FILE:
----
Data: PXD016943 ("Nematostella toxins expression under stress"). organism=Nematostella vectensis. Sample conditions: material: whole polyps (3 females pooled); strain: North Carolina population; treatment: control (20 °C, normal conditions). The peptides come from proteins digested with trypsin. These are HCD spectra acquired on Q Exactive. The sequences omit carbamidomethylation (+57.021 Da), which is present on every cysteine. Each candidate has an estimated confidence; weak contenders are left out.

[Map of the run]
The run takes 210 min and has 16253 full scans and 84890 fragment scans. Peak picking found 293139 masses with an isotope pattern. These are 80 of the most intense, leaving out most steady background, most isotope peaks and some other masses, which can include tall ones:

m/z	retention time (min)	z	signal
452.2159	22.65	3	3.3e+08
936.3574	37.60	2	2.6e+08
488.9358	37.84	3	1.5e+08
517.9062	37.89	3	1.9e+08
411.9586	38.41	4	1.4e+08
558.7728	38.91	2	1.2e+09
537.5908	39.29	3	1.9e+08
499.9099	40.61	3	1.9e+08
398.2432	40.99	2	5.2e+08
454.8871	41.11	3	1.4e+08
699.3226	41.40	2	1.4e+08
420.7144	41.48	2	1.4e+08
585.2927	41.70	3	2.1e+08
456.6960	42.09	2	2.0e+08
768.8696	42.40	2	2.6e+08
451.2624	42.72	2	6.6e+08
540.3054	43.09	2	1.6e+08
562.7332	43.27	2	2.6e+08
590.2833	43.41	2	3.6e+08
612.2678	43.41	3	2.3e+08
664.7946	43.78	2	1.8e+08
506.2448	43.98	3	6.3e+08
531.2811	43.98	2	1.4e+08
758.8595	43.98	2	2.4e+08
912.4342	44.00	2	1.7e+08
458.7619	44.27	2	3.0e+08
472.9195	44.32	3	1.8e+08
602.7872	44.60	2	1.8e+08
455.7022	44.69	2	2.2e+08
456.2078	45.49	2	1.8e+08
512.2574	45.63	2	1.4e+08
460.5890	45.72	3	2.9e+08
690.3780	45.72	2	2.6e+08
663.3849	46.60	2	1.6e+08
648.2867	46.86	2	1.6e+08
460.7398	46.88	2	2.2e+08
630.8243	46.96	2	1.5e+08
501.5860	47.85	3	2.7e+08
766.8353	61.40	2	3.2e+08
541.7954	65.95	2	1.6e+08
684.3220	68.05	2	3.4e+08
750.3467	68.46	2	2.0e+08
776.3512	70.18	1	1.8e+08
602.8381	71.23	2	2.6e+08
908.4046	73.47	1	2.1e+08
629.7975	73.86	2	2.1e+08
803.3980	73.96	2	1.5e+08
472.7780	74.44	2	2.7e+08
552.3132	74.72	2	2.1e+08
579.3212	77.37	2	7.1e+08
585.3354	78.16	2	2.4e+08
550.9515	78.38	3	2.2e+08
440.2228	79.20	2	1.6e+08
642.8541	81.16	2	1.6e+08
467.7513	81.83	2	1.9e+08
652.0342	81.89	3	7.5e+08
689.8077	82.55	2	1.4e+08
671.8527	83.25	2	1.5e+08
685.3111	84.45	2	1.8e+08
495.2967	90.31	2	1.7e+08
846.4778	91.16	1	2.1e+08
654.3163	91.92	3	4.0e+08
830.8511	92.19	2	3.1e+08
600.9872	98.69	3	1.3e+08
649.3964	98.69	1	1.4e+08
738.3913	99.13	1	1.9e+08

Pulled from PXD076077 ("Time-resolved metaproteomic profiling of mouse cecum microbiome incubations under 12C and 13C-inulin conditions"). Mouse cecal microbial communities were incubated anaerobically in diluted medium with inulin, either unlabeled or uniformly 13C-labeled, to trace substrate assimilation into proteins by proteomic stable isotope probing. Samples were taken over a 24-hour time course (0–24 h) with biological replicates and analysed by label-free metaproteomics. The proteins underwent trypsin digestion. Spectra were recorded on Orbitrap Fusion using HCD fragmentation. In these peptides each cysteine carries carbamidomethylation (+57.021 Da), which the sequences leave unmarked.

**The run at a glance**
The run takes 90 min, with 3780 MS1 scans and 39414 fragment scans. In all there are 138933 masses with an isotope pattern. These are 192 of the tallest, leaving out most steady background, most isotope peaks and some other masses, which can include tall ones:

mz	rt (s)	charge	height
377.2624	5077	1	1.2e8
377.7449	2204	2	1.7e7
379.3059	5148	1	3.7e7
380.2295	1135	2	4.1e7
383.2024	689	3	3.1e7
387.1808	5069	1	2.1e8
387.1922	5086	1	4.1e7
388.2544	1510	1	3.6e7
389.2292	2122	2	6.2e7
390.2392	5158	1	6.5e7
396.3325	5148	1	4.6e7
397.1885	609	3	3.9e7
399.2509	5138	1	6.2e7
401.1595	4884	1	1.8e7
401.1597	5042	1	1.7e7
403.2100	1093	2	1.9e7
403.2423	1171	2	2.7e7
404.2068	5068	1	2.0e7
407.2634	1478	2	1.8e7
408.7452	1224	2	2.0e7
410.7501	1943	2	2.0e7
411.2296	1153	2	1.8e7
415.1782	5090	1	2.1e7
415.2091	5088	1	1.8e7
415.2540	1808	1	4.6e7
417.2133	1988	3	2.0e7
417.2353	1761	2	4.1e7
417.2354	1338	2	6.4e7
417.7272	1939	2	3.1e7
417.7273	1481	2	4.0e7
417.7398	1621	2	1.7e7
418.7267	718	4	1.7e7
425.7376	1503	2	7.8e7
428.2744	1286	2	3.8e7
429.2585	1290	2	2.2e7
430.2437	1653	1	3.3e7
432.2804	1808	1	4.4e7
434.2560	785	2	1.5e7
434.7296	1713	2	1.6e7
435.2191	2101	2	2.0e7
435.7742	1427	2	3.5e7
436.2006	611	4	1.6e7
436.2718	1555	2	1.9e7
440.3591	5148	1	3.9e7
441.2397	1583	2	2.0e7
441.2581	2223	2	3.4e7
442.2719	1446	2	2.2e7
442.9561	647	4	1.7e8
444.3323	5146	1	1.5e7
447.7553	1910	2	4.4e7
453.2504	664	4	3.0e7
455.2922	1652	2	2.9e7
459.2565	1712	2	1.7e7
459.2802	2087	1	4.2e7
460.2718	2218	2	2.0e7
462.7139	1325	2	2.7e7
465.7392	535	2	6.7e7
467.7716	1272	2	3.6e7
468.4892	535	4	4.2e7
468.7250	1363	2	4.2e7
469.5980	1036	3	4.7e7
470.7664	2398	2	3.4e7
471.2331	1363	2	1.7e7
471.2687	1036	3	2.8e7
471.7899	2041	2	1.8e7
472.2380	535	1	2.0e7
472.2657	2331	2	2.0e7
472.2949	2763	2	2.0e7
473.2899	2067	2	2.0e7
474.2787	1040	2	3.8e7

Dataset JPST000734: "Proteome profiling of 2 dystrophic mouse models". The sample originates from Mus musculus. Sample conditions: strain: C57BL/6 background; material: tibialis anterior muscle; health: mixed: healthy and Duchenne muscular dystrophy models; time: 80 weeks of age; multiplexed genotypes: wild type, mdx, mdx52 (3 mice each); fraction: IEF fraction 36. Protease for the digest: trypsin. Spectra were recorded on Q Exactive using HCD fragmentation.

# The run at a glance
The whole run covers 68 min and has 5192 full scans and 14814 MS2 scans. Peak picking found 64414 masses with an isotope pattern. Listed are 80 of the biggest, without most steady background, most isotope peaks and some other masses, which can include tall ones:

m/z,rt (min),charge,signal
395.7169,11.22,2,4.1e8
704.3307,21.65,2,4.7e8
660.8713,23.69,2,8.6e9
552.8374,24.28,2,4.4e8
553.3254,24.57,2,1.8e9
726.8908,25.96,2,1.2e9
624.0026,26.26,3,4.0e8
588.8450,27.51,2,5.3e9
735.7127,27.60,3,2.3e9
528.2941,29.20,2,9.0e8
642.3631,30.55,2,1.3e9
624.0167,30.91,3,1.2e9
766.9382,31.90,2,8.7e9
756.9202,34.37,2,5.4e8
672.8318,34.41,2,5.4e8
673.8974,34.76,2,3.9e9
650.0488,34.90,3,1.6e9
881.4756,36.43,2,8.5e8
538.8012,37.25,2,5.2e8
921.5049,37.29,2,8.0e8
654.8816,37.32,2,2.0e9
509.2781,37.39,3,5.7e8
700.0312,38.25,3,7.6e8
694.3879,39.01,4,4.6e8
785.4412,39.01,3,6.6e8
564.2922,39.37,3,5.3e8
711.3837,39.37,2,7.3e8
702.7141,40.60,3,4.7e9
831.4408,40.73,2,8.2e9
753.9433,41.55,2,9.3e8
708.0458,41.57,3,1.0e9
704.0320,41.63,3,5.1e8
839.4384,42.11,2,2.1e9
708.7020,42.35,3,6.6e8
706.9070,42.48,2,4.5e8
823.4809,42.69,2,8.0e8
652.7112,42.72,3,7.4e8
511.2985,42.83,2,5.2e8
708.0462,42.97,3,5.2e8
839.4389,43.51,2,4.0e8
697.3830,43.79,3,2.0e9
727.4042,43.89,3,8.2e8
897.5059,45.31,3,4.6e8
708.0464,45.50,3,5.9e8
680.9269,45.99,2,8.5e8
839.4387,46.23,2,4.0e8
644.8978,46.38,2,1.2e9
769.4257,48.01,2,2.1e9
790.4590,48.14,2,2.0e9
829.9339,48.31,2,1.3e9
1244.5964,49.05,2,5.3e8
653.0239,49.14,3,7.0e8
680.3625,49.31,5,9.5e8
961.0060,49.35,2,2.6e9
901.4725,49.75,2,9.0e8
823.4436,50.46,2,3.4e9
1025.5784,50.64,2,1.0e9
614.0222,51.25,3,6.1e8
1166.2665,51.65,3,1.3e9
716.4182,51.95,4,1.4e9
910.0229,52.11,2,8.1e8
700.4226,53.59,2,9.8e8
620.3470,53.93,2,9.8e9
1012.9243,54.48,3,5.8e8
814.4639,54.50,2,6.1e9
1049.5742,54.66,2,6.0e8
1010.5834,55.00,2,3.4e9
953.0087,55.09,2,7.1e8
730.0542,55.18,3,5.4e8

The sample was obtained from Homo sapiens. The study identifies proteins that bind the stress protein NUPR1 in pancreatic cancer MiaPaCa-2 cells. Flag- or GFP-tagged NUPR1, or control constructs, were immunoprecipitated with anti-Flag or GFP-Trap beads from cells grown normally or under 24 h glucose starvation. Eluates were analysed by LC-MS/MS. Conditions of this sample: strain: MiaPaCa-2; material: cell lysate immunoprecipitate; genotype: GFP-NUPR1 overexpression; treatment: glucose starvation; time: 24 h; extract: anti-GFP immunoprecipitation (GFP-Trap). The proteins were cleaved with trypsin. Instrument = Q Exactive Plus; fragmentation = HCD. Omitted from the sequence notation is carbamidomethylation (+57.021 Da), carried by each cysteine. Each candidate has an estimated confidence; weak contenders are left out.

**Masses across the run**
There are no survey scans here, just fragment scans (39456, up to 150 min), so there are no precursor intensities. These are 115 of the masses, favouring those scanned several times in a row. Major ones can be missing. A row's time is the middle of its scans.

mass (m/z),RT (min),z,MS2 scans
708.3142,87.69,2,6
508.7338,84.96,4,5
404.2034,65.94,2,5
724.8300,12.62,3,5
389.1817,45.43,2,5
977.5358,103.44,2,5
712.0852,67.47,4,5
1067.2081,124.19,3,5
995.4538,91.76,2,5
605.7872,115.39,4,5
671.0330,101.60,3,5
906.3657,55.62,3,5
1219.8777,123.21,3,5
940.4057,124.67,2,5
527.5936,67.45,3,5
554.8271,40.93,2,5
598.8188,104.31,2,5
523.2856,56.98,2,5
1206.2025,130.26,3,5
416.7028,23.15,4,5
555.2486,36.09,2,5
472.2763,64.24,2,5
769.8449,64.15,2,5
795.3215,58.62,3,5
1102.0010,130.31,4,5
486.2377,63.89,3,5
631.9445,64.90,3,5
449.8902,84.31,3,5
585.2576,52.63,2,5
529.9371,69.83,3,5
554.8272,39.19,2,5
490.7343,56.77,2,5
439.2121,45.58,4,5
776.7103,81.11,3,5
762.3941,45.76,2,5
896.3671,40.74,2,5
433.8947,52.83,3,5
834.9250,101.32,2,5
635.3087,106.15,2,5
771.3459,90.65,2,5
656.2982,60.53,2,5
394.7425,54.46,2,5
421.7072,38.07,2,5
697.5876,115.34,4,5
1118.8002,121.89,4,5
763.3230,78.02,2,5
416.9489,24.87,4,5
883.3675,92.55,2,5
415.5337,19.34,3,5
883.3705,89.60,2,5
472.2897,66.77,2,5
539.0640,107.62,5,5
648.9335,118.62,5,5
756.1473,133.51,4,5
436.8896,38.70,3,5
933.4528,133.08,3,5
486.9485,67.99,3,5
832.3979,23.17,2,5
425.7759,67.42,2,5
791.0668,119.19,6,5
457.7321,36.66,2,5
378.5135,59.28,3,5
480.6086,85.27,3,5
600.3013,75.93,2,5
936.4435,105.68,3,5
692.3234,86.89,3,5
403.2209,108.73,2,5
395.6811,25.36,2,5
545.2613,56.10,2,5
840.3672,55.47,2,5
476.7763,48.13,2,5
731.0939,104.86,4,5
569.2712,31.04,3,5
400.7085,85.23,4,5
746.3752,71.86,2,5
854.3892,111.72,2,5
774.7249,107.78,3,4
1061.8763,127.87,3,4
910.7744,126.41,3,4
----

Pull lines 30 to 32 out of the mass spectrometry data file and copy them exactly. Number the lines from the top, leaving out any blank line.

458.7619	44.27	2	3.0e+08
472.9195	44.32	3	1.8e+08
602.7872	44.60	2	1.8e+08